"An infant death is devastating and thankfully there have not been a lot of infant deaths in the country, but we want to make sure that we’re understanding as much as we can about this infant’s, the physiological changes that happened with this infant," she said.
The infant died at home and was not hospitalized, according to Ehresmann. The child was in Clay County, but MDH would not provide further details to protect the privacy of the family.
Ehresmann said the child did not have an underlying health condition, and that the medical examiner found two causes of death: upper and lower respiratory tract infection, and a nasal culture that tested positive for COVID-19. The child showed "some of the expected respiratory symptoms" and inflammation in the upper airways, she said.
The infant's death is the first COVID-related death of anyone under 20 years old in Minnesota.
Ehresmann said generally, transmission among children appears to be driven by adults who carry the virus and pass it onto kids, rather than children who are spreading it.
She emphasized that while they are seeing fewer cases in children in general, and fewer severe cases in children, there is much health officials still don't know.
"We don’t really know the underlying sort of long-term impact of a COVID infection on an individual," Ehresmann said. "And so we’re wanting to learn more about that, so even as I talk about the fact that kids tend to have a milder illness, fewer hospitalizations, all of those things, we want to acknowledge that we’re continuing to learn about this illness."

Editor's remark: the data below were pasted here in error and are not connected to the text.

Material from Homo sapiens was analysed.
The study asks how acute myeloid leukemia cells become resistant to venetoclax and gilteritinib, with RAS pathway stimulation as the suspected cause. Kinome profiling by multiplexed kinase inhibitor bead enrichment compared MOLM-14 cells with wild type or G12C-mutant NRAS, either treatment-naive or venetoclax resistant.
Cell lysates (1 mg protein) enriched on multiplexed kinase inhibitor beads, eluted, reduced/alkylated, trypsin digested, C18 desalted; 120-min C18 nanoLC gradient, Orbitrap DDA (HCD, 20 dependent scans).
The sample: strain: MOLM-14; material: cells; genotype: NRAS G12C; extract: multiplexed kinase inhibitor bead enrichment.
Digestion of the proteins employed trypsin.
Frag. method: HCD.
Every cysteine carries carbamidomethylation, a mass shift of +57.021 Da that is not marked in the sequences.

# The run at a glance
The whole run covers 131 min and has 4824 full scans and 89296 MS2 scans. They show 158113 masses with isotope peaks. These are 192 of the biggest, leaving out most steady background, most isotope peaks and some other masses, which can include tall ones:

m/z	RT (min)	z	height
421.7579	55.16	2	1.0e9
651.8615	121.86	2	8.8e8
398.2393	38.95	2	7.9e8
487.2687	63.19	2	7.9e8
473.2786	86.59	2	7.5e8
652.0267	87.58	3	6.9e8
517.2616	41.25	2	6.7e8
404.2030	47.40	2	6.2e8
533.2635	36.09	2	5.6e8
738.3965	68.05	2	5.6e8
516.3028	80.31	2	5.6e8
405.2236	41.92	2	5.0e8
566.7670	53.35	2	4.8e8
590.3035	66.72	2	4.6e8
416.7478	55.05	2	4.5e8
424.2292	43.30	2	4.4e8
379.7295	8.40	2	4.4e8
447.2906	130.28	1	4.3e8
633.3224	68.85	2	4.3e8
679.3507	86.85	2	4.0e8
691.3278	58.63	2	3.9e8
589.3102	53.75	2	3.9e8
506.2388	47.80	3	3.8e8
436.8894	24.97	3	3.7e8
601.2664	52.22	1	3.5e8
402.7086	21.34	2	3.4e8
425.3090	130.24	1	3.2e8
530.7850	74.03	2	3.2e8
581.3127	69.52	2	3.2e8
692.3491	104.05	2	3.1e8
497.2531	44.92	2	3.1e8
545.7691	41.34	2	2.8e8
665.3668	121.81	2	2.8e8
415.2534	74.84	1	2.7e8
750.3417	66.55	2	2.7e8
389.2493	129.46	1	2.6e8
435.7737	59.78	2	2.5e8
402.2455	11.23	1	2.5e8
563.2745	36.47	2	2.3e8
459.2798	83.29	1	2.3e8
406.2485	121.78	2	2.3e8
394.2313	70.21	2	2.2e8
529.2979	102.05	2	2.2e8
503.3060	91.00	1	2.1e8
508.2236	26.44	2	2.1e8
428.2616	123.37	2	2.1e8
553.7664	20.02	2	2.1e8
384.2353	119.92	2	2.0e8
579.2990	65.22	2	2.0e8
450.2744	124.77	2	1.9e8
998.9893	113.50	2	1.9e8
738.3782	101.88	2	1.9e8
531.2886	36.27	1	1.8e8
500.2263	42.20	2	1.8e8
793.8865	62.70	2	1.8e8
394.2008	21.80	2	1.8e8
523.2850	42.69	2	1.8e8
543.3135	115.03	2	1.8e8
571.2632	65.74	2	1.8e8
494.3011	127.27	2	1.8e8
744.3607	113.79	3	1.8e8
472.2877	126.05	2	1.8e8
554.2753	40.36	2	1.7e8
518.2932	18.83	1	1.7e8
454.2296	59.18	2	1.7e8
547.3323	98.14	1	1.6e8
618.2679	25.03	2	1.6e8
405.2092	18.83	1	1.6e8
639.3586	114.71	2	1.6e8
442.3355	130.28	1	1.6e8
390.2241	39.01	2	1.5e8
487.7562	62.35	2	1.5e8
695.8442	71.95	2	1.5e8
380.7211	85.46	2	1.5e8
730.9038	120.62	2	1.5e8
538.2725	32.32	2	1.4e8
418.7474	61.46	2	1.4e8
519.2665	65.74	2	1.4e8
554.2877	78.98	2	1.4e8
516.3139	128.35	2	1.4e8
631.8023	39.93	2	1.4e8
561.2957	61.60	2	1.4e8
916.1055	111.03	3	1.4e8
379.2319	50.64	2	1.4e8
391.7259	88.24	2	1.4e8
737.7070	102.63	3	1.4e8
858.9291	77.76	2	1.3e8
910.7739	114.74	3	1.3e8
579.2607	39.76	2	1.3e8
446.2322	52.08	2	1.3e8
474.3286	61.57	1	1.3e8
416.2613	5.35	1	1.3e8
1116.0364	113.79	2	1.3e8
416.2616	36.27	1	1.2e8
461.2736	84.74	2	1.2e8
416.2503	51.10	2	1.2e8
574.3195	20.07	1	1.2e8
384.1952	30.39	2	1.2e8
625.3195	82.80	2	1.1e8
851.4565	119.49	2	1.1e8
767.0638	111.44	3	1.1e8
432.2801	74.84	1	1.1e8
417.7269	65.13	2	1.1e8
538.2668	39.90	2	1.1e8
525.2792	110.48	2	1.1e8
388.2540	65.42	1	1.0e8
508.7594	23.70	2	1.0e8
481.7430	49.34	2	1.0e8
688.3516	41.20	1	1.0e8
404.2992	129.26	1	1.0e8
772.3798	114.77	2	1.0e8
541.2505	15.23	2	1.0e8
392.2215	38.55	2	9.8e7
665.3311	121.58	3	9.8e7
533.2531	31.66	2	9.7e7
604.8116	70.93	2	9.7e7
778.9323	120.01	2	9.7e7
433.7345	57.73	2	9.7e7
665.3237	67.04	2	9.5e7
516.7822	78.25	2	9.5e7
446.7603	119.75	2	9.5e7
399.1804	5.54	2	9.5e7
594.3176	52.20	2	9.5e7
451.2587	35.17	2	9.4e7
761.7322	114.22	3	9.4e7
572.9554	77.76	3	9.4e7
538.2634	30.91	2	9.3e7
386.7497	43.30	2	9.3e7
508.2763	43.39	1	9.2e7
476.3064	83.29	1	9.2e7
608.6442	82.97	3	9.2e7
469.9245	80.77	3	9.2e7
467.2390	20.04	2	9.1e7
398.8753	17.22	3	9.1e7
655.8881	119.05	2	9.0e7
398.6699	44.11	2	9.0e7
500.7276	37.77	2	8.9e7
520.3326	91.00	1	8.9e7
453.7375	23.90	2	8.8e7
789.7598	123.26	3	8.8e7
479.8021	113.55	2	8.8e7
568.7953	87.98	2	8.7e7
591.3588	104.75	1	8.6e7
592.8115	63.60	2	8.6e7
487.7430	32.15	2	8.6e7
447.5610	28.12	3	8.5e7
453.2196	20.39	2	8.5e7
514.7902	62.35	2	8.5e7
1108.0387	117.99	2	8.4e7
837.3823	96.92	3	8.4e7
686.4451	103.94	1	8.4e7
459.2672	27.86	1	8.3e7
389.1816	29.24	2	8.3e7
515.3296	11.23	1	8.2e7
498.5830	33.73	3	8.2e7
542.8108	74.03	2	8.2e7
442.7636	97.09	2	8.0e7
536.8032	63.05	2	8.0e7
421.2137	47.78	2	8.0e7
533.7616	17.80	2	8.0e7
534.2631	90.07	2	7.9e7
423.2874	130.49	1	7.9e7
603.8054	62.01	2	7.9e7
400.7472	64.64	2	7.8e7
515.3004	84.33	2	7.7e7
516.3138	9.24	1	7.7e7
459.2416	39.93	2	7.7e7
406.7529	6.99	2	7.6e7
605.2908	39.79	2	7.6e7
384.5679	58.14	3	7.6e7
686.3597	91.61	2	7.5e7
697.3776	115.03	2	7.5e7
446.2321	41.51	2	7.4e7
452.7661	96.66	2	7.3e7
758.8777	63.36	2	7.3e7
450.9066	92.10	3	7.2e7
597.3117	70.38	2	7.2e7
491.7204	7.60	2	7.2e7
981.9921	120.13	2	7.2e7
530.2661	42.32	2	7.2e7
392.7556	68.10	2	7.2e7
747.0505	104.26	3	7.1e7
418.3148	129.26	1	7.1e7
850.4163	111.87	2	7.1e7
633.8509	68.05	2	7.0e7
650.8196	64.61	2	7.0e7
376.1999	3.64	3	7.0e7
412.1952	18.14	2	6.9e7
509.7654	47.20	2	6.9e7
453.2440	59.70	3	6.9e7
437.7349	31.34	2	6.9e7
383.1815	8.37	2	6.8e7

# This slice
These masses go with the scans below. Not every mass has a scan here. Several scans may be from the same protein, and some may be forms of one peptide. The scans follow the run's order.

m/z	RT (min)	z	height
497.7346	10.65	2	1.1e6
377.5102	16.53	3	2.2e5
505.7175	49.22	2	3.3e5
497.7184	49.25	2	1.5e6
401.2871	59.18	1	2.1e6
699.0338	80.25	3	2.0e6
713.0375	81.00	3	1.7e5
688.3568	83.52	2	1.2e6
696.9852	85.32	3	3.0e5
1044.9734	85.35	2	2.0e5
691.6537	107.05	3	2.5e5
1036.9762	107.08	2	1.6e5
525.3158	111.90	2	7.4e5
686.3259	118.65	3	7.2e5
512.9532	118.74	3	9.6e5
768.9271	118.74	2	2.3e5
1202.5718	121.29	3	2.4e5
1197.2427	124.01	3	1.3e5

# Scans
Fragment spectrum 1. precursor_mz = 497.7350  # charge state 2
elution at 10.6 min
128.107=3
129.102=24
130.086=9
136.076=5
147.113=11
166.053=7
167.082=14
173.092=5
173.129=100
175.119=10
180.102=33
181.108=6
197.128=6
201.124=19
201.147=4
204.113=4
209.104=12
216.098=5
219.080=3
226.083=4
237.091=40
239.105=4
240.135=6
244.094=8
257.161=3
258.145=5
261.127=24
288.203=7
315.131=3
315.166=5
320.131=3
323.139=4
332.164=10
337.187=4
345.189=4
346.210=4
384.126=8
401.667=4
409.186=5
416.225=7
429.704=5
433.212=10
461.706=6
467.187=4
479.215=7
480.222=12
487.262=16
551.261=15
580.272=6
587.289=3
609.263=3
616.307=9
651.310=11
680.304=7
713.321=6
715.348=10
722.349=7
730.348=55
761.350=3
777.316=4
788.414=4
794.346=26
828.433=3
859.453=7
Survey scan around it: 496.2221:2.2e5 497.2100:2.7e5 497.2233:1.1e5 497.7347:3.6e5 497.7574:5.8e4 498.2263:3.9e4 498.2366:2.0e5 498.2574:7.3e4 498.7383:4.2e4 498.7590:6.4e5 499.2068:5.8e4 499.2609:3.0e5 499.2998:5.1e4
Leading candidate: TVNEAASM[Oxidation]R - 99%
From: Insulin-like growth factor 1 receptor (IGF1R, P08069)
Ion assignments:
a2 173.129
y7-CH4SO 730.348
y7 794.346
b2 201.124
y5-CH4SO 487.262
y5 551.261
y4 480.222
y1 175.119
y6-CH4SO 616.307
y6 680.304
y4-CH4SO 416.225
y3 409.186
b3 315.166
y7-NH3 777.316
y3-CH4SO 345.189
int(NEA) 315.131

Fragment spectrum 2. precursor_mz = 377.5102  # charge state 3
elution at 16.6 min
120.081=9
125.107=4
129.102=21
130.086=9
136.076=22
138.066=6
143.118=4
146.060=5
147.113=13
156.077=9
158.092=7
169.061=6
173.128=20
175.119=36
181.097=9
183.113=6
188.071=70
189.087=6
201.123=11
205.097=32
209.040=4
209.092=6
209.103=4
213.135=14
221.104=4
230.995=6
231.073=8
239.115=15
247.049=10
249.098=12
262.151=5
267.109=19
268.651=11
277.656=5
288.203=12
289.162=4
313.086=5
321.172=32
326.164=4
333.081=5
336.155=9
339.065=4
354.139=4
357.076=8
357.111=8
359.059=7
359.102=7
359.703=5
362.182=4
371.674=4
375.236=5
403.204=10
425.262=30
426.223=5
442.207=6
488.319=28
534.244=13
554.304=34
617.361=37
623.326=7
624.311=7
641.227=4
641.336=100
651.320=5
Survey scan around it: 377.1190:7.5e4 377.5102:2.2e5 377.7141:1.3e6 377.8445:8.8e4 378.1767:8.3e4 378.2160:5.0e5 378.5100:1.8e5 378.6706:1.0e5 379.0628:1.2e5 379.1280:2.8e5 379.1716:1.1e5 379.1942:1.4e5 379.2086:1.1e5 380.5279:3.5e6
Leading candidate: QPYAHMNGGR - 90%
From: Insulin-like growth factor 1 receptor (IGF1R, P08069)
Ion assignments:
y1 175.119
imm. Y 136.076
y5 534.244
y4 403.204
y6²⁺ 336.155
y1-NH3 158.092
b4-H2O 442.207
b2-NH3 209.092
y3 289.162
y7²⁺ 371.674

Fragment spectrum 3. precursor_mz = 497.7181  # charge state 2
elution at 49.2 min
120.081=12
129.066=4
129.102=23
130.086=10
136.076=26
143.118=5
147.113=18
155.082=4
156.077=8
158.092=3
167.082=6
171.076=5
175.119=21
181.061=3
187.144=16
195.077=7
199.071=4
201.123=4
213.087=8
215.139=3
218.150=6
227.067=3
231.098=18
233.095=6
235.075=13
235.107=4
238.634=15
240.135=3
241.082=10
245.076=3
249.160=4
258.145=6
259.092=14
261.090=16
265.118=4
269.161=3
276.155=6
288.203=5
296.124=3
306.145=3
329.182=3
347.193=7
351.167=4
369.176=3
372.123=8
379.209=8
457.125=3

Commissioner Malcolm also clarified that while Monday's reported count of 922 new COVID-19 cases would have been a record high for Minnesota, it followed a transition over to a different data management system. She said that means not all those cases have been vetted, and hat there could be some "abnormalities" in the data over the next couple of days.
Minnesota health officials are reporting the highest single-day COVID-19 case count since the pandemic began, and the state's youngest death.
On Monday, the Minnesota Department of Health (MDH) reported 922 new cases of the coronavirus. That's the highest single-day total that's ever been reported in the state.
It's out of a tally of 14,261 tests, which falls above the average of the last two weeks, but not among the highest testing days.
MDH has been warning that as case numbers rise, deaths and hospitalizations will likely rise as well, as younger people who make up a large portion of the cases begin to pass the virus onto higher-risk groups.
On Monday, MDH reported an additional four deaths, bringing the total in the state to 1,545. A death has been reported in the age group of 0-5 years for the first time. KARE 11 has reached out to MDH for more information.
Two hundred forty-seven people are currently hospitalized, with 115 of them in the ICU. Those hospitalization numbers are down slightly from both Saturday and Sunday.
People ages 20-29 still make up the largest group of cases, with 10,865.
KARE 11’s coverage of the coronavirus is rooted in Facts, not Fear. Visit kare11.com/coronavirus for comprehensive coverage, find out what you need to know about the Midwest specifically, learn more about the symptoms, and see what businesses are open as the state slowly lifts restrictions. Have a question? Text it to us at 763-797-7215. And get the latest coronavirus updates sent right to your inbox every morning. Subscribe to the KARE 11 Sunrise newsletter here. Help local families in need: www.kare11.com/give11.
The state of Minnesota has set up a data portal online at mn.gov/covid19.